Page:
The reaction [sensu Brunsden and Thornes, 1979] of the landscape to the jökulhlaup (1904 to 1946) was one of net aggradation, increasing down system from the glacial terminus to the southern Mýrdalssandur coastline (Figures 2b and 3b). The similarity between measured thicknesses of complete 1918 jökulhlaup sedimentary successions (Figure 1) and values of net vertical aggradation (1904 to 1946) indicates that landscape modification by the 1918 jökulhlaup was broadly constructional. Surface elevation changes are constrained between the Blautakvísl River in the east and the volcanic bedrock topography in the west (Figure 2b). The most areally extensive region of net sediment aggradation (approximately 15 m) occurred at the southern portion of Mýrdalssandur in a swath of terrain that parallels the coastline (Figure 2b) and within a approximately 2 km wide zone from the western margin of Hafursey to the border of the Blautakvísl River in the south (Figure 2c). Through subtraction of the 1946 and 1904 DTMs we have calculated that that a minimum of 0.8 km3 of sediment was added to Mýrdalssandur during this time. This is considerably less than the reported approximately 2.0 km3 of material added immediately after the event in 1918, suggesting significant evacuation of sediment during the years following the jökulhlaup [Tómasson, 1996]. From comparison between the 1946 and 2007 topographic data sets we calculate a volume loss of approximately 0.4 to 0.6 km3 (Figure 2e).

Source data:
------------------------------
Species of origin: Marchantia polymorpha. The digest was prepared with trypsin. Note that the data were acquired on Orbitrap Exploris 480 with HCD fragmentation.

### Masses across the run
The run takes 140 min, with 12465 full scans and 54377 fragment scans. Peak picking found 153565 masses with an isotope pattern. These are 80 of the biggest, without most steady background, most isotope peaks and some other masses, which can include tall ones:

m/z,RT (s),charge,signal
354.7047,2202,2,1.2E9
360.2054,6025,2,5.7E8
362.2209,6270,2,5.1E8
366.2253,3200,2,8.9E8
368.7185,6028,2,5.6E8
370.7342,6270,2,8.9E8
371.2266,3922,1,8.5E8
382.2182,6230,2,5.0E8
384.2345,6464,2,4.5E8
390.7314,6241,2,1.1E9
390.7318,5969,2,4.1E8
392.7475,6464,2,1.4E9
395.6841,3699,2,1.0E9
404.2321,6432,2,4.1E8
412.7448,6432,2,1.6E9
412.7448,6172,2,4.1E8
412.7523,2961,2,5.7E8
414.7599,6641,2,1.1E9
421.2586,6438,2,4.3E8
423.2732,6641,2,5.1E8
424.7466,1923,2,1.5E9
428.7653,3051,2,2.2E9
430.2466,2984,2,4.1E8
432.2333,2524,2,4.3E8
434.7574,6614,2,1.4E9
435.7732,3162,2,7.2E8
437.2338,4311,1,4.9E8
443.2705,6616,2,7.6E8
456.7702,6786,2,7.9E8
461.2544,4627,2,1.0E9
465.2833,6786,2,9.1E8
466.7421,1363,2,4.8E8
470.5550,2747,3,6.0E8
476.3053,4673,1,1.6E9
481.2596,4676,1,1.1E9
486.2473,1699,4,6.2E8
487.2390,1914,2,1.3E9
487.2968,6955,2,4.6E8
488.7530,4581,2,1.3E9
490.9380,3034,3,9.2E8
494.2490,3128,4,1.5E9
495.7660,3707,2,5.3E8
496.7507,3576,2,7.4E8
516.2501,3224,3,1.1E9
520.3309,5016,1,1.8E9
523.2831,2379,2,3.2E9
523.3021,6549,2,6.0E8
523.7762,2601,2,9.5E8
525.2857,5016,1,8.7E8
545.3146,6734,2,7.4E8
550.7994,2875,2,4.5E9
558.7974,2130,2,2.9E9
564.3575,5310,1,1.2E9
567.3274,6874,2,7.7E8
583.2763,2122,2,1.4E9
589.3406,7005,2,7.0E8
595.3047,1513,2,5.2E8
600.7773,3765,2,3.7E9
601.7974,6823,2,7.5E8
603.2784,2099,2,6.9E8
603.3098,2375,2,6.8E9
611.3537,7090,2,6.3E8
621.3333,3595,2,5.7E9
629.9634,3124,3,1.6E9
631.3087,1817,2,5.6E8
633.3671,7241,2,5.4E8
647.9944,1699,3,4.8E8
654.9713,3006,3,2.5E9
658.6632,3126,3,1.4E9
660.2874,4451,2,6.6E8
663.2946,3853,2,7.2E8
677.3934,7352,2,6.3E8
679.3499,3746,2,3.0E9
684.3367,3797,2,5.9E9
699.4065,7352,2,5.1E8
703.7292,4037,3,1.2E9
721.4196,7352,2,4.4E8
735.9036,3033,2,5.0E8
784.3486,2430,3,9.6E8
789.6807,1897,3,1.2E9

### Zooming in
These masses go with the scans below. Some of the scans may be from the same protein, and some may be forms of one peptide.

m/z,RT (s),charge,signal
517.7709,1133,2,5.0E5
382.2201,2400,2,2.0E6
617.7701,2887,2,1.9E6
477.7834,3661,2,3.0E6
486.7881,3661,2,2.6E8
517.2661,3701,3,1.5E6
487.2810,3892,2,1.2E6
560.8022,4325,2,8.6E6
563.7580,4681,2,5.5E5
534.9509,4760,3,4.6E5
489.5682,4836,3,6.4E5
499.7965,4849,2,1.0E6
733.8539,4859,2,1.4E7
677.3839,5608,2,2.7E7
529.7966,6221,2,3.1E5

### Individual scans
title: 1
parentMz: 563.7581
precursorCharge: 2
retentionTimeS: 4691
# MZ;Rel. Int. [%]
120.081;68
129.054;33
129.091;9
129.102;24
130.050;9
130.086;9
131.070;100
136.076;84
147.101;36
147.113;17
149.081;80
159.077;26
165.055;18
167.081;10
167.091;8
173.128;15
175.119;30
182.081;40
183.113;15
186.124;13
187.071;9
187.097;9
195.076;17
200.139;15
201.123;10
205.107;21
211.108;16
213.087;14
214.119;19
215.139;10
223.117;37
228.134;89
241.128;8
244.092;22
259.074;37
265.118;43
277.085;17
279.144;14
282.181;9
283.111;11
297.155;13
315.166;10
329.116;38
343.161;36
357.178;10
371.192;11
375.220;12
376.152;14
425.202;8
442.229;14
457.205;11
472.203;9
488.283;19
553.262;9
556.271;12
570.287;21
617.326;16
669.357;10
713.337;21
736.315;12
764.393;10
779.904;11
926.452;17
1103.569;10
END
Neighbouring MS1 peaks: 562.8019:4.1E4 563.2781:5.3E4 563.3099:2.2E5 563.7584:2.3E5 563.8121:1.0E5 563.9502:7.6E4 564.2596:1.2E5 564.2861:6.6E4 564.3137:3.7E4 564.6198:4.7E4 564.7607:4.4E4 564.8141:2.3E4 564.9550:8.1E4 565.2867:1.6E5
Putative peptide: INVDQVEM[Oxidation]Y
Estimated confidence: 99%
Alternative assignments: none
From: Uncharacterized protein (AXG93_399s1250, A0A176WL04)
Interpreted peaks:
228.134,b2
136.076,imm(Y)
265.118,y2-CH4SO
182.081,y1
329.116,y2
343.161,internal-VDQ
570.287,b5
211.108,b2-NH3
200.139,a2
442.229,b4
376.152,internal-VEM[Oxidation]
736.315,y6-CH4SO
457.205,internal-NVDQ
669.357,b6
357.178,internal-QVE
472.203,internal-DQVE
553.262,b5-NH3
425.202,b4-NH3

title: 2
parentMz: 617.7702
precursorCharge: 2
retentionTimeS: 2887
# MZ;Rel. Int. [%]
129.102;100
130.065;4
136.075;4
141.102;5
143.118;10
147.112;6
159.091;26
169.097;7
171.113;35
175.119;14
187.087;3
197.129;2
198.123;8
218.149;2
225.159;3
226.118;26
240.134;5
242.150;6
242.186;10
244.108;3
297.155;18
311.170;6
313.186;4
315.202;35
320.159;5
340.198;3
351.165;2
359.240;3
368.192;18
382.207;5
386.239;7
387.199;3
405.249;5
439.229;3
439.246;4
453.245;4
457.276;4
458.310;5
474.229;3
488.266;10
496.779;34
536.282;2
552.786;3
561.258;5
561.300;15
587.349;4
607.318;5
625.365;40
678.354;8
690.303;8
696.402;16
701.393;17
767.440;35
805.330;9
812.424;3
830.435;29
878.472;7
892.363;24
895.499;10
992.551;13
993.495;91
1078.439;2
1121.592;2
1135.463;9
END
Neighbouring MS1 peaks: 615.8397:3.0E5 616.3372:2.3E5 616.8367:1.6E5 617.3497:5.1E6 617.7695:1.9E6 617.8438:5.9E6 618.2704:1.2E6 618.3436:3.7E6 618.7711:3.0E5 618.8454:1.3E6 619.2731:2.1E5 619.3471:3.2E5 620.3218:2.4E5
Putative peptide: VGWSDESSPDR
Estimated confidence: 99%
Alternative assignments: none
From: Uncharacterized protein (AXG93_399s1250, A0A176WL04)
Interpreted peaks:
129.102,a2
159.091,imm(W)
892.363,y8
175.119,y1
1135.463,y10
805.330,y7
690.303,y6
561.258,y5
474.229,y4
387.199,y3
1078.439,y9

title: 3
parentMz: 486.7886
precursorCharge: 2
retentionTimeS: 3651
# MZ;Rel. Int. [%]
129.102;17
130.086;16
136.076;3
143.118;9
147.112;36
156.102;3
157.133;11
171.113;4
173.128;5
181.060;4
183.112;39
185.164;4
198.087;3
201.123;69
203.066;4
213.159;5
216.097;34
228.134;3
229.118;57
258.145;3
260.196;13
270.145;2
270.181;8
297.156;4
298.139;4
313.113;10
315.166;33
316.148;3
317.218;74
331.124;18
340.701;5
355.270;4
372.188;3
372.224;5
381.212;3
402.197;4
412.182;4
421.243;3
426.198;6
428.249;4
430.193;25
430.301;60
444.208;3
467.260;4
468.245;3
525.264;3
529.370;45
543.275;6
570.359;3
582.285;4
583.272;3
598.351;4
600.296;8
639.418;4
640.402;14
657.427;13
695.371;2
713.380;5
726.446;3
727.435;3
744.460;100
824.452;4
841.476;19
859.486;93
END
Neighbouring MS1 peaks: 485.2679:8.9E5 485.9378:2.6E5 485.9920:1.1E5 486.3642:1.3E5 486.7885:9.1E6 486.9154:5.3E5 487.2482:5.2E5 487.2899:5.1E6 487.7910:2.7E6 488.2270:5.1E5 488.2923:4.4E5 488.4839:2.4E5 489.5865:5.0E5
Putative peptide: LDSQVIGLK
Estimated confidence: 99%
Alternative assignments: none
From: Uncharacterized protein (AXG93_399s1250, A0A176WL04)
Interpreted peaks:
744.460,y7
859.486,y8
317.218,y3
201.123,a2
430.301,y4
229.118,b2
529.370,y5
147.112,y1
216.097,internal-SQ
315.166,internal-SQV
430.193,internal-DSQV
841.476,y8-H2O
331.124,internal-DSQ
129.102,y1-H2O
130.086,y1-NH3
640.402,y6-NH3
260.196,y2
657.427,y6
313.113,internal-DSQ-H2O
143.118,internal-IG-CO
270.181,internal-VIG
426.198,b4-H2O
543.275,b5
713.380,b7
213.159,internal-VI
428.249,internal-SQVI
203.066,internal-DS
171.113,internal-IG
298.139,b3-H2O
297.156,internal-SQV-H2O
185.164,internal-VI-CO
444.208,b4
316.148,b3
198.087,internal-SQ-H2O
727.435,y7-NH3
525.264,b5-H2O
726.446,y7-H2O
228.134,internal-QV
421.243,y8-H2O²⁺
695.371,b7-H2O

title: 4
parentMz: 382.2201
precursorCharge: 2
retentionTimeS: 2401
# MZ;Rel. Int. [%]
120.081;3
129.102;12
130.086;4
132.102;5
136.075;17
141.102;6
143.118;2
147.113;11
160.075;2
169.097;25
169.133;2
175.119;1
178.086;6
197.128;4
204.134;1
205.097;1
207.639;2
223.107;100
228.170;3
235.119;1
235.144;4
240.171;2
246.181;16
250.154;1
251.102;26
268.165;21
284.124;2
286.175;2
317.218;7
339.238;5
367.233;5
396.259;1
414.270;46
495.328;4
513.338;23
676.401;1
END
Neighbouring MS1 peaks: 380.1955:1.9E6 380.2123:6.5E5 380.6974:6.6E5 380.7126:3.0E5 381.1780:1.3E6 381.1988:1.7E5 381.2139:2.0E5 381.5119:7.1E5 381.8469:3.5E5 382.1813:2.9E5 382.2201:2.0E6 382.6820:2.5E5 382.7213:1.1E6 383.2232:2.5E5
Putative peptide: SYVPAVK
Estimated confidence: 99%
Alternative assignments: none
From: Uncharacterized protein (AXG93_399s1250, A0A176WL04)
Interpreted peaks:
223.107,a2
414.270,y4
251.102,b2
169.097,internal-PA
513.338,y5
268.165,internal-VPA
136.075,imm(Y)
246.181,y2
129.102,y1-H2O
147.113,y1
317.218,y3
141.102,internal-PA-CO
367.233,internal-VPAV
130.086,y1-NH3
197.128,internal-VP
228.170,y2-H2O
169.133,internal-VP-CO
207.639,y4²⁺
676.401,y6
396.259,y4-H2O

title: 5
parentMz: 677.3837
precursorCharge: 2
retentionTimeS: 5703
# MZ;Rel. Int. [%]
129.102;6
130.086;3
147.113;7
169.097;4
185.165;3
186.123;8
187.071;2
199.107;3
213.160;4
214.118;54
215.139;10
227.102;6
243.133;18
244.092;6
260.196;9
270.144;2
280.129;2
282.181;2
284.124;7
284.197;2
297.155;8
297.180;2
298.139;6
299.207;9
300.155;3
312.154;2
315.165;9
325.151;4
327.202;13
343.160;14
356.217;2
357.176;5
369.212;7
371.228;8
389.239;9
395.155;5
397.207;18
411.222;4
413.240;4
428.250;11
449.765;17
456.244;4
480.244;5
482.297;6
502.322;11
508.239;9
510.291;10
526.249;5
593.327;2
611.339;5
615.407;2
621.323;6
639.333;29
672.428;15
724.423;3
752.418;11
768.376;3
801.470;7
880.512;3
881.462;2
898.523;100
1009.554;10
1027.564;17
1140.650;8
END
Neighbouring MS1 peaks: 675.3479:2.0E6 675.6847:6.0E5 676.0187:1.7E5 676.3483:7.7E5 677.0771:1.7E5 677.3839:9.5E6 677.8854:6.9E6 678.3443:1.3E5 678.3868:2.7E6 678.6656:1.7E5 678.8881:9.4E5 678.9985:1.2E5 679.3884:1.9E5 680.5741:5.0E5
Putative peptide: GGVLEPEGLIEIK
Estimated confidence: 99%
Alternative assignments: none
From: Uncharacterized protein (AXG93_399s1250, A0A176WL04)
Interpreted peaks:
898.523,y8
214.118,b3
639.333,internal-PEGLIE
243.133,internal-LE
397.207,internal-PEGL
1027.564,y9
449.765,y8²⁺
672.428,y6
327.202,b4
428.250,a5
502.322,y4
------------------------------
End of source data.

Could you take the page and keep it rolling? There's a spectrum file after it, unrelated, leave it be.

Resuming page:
Details are in the caption following the image
(a) Digital terrain model (DTMs) of Mýrdalssandur in 1904 generated from topographic maps. (b–d) Surface difference maps (SDMs) of Mýrdalssandur between 1946–1904, 1959–1904, and 2007–1904. Features of interest are highlighted by encircled numerals 1–12: (1) Region of minimal surface elevation change; (2) strip of sandur with positive surface elevation change coincident with the position of the pre-1918 Sandvatn River; (3) positive surface elevation change on central Mýrdalssandur; (4) maximum amount of positive surface elevation change at distal regions; (5) negative surface elevation change on central Mýrdalssandur; (6) negative surface elevation change in proximal sandur regions; (7) area of positive surface elevation change; (8) negative surface elevation change over the larger area of central Mýrdalssandur; (9) negative surface elevation change at distal regions where most initial aggradation took place; (10) continued presence of positive topography between Hafursey and Selfjall; (11) continued negative surface elevation change over large parts of central Mýrdalssandur; and (12) negative surface elevation change of coastal swath of Mýrdalssandur. (e) Graphical representation of sediment volume above the 1904 surface datum for a nearly a century following the jökulhlaup. Values of coefficients are shown (with 95% confidence bounds). The estimate of material volume immediately after the event is based on calculations from Tómasson [1996].
Details are in the caption following the image
(a, b) Topographic profiles of Mýrdalssandur in 1904, 1946, and 2007, taken from a down-system transect. (c) Topographic profiles in a cross-system transect. (d) Coastline position from 1904 to 2007. (1) Initial coastline retreat post event at 55 Myr−1. (2) Retreat of the western and central coastline at 28 Myr−1 and advance of the eastern coastline at 13 Myr−1. (3) Coastline advance at 6 Myr−1. (4) Retreat of western and central coastline at 10 Myr−1, with advance of the eastern coastline at 3 Myr−1. (5) Convergence of data to a position coinciding with the pre-jökulhlaup 1904 coastline position.